By James Copnall
BBC News, Abidjan
Thousands of supporters of President Laurent Gbagbo thronged the streets of Abidjan and most of the main towns in Ivory Coast's government-controlled south on Wednesday.
Thick black smoke drifts up from burning tyres, and wooden benches make up makeshift road blocks, which stop every car that ventures past.
Supporters of President Gbagbo have been roused to anger
The road blocks are often manned by teenagers, and exist under the benevolent eye of the Ivorian security forces.
Strident appeals for Ivorian youth to descend into the streets blare out from TV and radio sets tuned to state media.
Foreigners lock themselves up in their houses and listen anxiously to warnings from their embassies, which are starting to prepare their evacuation plans.
Sadly enough these scenes have been reasonably common in Abidjan in the last three years, ever since the rebels known as the New Forces seized control of the north of the country, and the "African miracle" plunged into civil war.
But there is a big difference this time round: for once, the major target is not the French, but the United Nations.
The UN mission in Ivory Coast, ONUCI, has nearly 7,000 soldiers and policemen, and, along with some 4,000 French troops they are mandated to keep the peace in the country.
In particular they patrol the confidence zone, a barrier zone between the rebels in the north and the loyalist forces in the south, and have a presence in most major towns.
IVORY COAST CONFLICT
Sept 2002: Dissident soldiers fail to overthrow President Gbagbo, but rebels seize north of country
May 2003: Armed forces sign ceasefire with rebel groups
Nov 2004: Ivorian air force attacks rebels; French forces destroy parts of Ivorian air force after nine of their soldiers killed. Violent anti-French protests prompt thousands of Westerners to leave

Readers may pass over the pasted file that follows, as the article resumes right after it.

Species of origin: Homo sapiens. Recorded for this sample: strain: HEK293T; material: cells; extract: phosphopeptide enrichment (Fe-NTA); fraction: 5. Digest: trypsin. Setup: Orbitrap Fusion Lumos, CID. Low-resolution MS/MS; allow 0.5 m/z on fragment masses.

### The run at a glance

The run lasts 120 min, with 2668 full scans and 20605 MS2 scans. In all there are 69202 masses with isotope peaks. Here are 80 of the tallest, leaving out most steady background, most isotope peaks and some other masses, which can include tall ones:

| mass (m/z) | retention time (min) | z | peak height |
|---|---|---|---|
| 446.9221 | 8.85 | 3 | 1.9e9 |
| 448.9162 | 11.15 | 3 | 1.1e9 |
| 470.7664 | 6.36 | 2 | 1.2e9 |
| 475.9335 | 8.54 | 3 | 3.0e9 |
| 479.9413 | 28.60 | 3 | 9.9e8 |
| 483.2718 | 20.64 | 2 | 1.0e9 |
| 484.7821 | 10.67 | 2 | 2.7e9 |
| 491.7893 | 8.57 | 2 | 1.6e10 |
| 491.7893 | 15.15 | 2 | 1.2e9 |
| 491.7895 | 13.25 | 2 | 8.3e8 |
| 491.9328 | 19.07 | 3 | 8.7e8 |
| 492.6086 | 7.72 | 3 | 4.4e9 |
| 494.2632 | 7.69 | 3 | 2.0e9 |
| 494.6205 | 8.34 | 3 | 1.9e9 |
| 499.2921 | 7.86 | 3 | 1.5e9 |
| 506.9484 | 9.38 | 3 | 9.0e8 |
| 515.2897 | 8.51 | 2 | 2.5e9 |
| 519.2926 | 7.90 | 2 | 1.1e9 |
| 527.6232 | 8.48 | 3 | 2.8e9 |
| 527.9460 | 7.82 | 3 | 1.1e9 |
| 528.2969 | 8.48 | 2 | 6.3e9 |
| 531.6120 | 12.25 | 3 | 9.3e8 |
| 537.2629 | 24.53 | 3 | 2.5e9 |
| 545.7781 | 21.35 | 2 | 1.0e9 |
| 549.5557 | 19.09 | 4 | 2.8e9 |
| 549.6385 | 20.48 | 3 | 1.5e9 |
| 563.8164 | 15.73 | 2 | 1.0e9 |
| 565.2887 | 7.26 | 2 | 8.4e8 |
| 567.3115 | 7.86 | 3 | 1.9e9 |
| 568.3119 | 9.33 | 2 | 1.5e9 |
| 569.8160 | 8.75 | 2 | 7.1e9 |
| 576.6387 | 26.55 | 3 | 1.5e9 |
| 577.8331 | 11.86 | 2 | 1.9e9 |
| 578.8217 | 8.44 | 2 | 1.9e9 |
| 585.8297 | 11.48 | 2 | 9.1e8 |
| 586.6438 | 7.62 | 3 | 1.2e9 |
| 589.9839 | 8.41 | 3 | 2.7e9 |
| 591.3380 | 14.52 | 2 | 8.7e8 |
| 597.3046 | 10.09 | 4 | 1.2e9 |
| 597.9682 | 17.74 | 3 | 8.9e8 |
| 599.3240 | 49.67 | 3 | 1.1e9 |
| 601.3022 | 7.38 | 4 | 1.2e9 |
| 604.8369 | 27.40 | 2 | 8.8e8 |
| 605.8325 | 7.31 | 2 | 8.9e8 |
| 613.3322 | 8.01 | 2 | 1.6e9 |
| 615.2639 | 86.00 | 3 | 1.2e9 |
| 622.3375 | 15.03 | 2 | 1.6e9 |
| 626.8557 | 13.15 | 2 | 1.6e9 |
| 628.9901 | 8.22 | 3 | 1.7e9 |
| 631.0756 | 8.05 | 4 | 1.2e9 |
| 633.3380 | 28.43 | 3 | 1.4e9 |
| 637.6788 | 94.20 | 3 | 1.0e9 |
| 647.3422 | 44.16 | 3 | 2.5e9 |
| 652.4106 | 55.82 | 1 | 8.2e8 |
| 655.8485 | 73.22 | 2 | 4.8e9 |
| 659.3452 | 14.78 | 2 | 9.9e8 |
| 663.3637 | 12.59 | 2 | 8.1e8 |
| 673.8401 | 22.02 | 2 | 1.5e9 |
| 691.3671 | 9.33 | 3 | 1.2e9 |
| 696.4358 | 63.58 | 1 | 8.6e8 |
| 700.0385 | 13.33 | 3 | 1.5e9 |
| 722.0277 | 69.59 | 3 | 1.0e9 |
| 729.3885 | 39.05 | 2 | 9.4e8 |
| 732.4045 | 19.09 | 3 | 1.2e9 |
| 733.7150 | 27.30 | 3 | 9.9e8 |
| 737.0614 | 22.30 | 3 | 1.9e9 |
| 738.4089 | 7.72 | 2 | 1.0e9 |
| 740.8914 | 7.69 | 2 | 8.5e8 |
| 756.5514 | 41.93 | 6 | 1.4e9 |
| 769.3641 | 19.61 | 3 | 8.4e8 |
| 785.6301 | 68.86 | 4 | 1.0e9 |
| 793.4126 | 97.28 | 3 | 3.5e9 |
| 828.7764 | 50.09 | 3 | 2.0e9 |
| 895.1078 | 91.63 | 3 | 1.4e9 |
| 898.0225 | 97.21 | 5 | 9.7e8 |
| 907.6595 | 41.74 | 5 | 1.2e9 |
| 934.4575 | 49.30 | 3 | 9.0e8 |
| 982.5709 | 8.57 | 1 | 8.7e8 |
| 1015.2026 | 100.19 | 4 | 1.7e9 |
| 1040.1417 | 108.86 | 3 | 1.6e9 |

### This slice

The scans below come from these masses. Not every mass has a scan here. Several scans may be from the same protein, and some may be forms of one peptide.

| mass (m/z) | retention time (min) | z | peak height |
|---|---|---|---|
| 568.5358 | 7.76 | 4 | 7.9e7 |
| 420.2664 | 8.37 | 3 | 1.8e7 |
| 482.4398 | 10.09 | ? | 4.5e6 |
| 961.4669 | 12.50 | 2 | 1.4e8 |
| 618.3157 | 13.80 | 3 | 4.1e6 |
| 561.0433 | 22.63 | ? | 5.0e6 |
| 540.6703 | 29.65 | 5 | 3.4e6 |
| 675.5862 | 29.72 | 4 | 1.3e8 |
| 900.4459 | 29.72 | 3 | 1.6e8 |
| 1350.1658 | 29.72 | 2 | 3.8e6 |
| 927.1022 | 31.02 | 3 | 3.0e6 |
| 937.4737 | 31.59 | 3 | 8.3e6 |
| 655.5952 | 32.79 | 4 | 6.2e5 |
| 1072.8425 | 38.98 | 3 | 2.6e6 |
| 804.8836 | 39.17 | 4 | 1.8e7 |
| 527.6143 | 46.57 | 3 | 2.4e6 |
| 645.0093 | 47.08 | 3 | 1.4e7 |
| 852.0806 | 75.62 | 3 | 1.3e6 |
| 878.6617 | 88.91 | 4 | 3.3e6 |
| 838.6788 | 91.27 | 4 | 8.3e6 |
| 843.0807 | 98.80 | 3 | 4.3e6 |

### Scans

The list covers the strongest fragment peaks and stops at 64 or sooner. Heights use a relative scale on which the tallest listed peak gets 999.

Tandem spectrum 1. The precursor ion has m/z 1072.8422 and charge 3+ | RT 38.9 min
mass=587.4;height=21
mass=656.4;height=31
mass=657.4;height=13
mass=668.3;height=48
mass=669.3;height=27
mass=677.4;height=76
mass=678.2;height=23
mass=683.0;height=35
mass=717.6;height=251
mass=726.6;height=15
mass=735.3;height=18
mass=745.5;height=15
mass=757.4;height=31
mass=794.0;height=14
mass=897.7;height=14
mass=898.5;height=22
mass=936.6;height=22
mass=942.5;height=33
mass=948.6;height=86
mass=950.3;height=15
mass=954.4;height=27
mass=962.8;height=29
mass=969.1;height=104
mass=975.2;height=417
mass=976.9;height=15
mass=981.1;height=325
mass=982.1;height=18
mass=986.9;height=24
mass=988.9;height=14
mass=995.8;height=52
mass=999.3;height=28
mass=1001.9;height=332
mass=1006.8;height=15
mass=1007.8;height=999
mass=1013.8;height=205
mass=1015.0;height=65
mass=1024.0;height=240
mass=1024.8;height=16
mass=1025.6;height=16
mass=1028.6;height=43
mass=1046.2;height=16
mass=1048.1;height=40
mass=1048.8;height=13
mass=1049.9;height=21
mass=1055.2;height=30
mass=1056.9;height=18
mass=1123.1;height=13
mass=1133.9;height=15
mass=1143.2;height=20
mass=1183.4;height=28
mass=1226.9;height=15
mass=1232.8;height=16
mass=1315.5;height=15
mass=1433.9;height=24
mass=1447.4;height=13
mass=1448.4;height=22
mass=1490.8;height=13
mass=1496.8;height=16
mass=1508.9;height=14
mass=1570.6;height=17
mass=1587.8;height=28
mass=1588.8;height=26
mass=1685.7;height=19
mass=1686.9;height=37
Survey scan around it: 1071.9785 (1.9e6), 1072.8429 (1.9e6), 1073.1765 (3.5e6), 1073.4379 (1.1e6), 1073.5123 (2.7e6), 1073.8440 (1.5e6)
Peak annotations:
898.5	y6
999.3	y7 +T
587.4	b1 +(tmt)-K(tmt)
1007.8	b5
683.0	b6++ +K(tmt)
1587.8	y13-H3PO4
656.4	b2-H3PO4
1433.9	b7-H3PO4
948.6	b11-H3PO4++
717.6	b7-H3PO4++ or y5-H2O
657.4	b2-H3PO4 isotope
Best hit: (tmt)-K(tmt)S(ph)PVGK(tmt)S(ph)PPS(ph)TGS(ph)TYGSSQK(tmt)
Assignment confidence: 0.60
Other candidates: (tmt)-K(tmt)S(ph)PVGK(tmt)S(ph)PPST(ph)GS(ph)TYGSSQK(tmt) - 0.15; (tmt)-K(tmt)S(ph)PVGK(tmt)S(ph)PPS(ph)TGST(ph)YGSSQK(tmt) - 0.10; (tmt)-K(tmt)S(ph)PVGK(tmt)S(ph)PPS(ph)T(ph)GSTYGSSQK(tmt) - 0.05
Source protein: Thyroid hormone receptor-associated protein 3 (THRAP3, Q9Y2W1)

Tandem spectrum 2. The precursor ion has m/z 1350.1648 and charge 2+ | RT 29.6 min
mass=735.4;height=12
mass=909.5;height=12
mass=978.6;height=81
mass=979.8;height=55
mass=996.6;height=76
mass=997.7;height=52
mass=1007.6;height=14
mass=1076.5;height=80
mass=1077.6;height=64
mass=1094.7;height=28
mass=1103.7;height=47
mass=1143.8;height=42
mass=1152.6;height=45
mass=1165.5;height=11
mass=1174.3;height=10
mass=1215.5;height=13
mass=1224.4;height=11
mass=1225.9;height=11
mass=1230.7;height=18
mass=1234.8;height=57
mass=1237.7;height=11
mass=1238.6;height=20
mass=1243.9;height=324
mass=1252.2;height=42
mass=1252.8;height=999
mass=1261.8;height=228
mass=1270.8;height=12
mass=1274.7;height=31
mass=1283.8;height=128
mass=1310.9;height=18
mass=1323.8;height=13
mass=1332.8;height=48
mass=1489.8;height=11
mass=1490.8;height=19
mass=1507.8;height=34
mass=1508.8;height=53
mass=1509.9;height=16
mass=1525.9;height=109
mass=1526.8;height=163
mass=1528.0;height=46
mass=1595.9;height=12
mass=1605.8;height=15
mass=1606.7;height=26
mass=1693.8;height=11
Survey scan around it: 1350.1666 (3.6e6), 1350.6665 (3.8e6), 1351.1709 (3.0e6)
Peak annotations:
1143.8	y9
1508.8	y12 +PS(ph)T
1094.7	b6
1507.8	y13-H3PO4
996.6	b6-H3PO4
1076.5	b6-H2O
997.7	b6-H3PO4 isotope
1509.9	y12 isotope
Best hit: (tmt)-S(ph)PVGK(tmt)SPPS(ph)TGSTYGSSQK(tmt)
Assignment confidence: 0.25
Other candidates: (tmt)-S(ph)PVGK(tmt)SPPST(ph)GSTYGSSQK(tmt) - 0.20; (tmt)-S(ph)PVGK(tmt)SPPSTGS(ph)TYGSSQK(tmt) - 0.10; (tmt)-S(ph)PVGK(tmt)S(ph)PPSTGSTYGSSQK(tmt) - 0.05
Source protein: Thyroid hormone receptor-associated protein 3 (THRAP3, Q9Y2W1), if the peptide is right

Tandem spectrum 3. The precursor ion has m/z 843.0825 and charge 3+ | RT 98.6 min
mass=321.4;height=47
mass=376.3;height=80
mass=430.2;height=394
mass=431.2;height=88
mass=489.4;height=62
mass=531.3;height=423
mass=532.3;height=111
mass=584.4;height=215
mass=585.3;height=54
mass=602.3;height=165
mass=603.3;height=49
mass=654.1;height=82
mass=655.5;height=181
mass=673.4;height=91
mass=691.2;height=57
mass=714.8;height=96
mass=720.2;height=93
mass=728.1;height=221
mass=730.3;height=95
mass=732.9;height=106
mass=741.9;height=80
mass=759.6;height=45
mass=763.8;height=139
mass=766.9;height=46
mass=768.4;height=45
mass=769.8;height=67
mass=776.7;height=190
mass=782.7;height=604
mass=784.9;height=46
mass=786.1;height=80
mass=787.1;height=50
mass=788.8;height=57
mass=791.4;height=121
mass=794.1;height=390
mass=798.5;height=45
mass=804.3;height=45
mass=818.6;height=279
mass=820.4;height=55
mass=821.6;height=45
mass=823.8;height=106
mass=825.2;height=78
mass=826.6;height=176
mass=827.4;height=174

Oct 2005:UN extends President Gbagbo's mandate for 12 months and postpones elections
Now almost all those UN bases in the south of the country are surrounded by angry mobs, and UN troops killed at least four protestors who tried to break into a military base in the western town of Guiglo.
So why is the UN now the target?
The immediate spark was a recommendation by the UN-appointed mediators, the International Working Group, that Ivory Coast's National Assembly be dissolved.
The mandate of the parliament, which tends to support President Gbagbo, ran out in December.
With the country currently split in two it is impossible to hold elections.
When President Gbagbo's own term of office ran out in October, the UN said he should stay in office for a year.
The International Working Group did not make the same decision for the National Assembly.
Many of President Gbagbo's supporters felt the UN had infringed Ivorian sovereignty and slighted the country's constitution.
It is not just the men on the street who are vehement in their dismissal of the UN and the French.
Gbagbo supporters fear losing control of the National Assembly
Pascal Affi Nguessan, the leader of Mr Gbagbo's ruling FPI party, said the UN had failed.
He announced that his party would pull out of the peace process, and called on the French and the UN to leave the country.
It all seems a fiery reaction again what, after all, was only a recommendation from a mediation group.
Perhaps the scale of the response can best be explained in terms of a power struggle.
When the UN kept Mr Gbagbo in office last October, they also imposed a new Prime Minister, Charles Konan Banny.
The UN said Mr Konan Banny should have all necessary powers to lead the country towards free and fair elections.
Mr Gbagbo's camp seems to feel that if it loses the National Assembly, and if the International Working Group's decisions hold sway, the president will have been leached of almost all his power.
That, coupled with a distaste for the growing role played by the UN and the former colonial master France in Ivorian affairs, goes a long way to explaining the events of the last few days.
Resolving the complicated stand-off will be an extremely difficult matter.